The bakery wasn’t all that far away, just all the way down the hill and only a quarter of the way through town. I was quite mature now, (almost 6) so I was sent to fetch our loaf of bread. With this loaf, my mother made my father’s daily work sandwiches, and when it got stale, our breakfasts and sometimes dinner.
Walking uphill is worse than down, carrying a big package makes it much, much worse, leaning forward to move up the steep incline, was just too much. The fresh bread smell was intoxicating. The warm slightly sweet yeasty smell. The rich smell of the beautifully browned crust. Irresistible. So I picked a teeny, tiny barely perceptible crunchy bit from the very corner of the loaf. It was one of those normal squarish sandwich white loaves, that slipped perfectly into a brown paper bag, with just the hind end in view. It was becoming a long hard climb, and I was getting hungrier, and that little bit didn’t help much, so I tore off a little more, trying to keep the hole small. When my little hand had pinched the first soft, pillowy bit, that tore more than necessary from inside of the loaf, it was over, I was done for. I could not stop. I kept pulling out little soft moist pillowy handfuls until I reached home.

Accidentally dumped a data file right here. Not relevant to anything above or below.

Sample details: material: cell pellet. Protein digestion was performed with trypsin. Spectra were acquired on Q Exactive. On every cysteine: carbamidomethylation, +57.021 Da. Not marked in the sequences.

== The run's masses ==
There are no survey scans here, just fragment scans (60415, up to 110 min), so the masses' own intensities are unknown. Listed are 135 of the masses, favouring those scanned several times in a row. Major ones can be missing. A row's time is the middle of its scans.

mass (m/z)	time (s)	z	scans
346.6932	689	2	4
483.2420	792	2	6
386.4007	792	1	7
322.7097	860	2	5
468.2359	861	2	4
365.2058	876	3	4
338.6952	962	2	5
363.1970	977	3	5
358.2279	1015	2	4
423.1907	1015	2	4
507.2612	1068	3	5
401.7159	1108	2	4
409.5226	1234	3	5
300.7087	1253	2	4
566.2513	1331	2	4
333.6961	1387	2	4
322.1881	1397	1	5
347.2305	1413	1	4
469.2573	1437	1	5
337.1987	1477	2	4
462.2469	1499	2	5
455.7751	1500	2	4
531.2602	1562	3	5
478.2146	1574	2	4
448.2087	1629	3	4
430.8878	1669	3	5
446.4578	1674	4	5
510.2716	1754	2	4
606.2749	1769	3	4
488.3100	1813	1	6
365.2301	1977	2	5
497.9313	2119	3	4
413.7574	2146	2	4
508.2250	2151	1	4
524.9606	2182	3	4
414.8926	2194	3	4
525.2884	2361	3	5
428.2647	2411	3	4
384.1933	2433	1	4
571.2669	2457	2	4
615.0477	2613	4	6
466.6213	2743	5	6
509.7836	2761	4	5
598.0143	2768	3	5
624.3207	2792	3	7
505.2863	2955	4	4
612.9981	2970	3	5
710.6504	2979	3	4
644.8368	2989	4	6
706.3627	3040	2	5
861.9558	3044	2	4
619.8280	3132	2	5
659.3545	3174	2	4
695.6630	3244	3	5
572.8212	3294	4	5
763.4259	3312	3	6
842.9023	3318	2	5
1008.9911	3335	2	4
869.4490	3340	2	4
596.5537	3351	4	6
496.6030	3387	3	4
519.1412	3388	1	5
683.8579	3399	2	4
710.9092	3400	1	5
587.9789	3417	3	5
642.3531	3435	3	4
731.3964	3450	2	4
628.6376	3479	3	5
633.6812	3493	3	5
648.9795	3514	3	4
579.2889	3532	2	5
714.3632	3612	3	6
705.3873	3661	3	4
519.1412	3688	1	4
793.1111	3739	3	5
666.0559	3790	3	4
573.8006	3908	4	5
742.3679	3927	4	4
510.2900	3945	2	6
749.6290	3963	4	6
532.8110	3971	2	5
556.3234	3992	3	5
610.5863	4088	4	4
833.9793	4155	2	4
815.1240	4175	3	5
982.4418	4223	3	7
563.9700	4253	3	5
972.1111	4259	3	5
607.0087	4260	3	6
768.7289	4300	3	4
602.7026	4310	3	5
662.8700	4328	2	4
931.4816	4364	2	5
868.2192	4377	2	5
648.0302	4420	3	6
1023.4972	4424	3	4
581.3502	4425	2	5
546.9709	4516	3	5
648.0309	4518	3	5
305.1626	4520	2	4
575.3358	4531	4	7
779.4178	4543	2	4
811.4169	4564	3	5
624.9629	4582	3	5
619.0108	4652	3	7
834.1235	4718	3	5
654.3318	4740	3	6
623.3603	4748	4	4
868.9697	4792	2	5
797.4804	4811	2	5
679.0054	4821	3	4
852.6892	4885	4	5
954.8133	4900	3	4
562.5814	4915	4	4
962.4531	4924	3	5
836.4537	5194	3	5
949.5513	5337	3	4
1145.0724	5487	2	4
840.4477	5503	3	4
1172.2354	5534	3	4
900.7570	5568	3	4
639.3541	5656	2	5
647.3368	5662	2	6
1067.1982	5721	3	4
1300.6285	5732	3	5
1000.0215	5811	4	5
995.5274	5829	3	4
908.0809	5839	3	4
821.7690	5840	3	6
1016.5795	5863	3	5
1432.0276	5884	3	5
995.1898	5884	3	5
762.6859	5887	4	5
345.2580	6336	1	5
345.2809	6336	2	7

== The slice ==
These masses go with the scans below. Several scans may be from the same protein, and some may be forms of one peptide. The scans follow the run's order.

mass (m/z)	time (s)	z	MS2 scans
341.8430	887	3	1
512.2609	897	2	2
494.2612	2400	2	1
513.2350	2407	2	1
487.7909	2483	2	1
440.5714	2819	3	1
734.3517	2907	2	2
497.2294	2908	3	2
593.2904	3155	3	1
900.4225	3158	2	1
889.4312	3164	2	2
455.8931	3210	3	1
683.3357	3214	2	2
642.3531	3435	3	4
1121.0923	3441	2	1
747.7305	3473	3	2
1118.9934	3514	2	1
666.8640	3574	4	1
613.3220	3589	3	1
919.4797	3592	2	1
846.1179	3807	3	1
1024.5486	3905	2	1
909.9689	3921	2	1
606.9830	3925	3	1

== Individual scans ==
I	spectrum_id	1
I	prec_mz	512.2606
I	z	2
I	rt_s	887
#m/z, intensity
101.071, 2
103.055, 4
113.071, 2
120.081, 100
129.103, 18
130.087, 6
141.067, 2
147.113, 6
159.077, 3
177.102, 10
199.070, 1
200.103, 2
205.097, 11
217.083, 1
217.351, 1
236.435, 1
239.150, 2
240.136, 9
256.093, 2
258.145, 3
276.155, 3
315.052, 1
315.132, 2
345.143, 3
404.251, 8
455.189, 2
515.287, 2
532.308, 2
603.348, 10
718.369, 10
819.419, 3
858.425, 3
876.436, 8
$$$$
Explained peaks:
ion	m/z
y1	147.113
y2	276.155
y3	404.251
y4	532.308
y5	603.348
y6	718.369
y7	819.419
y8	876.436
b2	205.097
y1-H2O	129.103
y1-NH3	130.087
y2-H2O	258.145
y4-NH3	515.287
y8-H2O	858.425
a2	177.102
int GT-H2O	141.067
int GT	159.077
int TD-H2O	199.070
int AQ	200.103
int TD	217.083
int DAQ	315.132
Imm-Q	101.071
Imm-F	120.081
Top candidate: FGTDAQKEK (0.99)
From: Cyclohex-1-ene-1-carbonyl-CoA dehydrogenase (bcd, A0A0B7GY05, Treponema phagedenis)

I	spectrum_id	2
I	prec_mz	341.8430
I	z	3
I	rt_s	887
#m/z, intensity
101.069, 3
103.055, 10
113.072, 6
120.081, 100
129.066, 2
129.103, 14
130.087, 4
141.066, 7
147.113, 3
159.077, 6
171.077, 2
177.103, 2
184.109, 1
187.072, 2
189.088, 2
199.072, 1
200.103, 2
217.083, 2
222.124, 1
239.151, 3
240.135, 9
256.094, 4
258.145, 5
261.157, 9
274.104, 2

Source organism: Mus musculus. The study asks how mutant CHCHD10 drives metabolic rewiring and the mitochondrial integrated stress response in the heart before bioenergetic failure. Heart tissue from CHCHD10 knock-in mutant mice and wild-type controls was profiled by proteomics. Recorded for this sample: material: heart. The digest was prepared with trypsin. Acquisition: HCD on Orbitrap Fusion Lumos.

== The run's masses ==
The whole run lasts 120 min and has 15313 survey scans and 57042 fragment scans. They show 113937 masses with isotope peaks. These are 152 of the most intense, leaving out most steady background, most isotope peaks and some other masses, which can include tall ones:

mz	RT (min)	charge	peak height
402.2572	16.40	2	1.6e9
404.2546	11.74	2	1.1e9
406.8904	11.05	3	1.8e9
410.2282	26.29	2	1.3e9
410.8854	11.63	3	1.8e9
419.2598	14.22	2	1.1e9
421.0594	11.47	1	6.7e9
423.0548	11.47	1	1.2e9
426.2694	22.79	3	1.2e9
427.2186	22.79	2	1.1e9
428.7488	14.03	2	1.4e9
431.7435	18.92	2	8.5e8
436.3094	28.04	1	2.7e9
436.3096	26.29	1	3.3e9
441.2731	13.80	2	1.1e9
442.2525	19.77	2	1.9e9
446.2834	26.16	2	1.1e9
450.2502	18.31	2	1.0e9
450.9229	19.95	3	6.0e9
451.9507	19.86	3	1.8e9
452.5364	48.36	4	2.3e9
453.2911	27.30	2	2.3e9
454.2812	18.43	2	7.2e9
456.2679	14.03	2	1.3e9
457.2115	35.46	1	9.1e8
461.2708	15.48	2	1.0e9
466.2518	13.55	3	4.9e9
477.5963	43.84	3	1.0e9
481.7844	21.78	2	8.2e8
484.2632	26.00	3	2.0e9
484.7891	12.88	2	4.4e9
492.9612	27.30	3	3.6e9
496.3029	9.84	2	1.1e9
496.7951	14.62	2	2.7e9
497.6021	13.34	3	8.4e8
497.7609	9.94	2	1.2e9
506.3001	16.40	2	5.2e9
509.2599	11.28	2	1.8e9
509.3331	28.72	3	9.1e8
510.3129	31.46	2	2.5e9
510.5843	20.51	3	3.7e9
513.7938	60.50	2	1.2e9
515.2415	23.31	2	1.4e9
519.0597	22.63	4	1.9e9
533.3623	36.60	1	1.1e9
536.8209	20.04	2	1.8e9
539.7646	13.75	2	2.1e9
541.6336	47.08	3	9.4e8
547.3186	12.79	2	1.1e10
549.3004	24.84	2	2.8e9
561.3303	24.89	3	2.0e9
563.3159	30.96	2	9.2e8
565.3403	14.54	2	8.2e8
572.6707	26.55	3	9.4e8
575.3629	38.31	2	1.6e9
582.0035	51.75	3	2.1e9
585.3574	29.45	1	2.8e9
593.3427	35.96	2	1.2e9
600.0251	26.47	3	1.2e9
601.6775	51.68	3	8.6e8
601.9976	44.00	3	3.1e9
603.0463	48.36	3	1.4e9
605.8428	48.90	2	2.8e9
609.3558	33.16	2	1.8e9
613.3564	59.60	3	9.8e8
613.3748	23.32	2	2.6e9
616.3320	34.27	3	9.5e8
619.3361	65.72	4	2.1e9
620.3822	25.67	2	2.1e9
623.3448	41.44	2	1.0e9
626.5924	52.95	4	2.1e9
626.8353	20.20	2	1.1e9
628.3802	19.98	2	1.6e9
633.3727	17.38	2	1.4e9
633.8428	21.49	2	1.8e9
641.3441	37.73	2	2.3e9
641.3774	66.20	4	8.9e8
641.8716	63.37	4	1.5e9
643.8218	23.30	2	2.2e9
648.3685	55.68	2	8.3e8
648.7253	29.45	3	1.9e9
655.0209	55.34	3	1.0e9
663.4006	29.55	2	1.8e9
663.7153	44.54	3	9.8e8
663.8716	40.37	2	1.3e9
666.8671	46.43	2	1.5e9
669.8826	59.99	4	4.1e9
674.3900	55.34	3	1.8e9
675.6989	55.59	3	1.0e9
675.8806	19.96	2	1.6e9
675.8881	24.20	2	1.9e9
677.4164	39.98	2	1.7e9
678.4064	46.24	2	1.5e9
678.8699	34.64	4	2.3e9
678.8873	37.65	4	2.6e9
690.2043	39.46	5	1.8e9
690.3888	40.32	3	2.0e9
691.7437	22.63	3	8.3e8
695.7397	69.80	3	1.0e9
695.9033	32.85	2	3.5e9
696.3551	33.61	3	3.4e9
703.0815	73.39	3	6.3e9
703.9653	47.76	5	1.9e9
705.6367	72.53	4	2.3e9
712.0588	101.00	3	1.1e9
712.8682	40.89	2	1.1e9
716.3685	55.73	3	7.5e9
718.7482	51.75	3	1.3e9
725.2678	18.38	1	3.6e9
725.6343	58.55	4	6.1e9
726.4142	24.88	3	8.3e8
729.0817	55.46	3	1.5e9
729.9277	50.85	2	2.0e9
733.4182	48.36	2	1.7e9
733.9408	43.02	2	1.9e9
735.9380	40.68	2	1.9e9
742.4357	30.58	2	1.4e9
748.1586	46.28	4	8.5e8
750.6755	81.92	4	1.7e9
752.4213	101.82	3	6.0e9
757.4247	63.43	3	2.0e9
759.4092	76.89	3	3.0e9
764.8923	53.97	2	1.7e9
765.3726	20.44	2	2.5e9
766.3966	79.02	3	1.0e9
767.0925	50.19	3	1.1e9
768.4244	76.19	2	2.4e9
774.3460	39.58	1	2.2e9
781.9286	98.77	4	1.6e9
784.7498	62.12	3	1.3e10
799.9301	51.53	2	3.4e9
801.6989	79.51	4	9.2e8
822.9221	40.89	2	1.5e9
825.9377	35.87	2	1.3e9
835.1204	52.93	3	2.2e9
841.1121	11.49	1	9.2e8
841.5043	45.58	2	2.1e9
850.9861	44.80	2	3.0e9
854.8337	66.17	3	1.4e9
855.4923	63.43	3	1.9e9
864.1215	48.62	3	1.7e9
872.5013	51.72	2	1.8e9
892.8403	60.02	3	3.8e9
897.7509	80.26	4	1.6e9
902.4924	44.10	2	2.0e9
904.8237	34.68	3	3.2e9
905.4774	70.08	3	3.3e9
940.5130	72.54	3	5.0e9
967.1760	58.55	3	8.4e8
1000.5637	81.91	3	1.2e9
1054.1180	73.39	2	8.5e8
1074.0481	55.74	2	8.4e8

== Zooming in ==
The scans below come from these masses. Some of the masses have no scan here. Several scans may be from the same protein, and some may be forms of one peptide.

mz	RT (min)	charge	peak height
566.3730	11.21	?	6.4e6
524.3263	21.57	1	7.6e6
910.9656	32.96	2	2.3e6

Climbing up the stairs, I assessed the damage, and it was serious, and all I could think about was how I was possibly going to avoid serious trouble, and there would be major trouble! That loaf was to feed us for the better part of the week. My brilliant solution was to pull the loaf out of the bag and invert it. It worked! My mother left it in the bag in front of the bread box.
That evening, my mother prepared to make my father a sandwich. Usually kolbasz and butter, maybe a feher paprika sliced into it.
Then I heard this scream: “Laci! Gyere ide, egy patkány megette a kenyeret!” (Laci, come here! A rat has eaten our bread!) The blame hadn’t fixed itself upon me so I was relieved. I thought to myself “I am safe!” Then the unmentionable, horrifying, stomach flipping, sickening thing happened the very next day. . I heard her on the phone accusing the baker of being rat-infested and selling us rat chewed-up bread. I wanted to crawl in a hole. I was shaking, So I broke down I told her I was the rat.
Anyway, I don’t remember much after that, I don’t remember if I got a spanking, or bread for the week miraculously appeared. But, what I do remember is that from then on, I carried two loaves of bread home. I could never be sure if my parents paid for it, or if the baker took pity on me. I’ll never know. It’ll remain a mystery forever.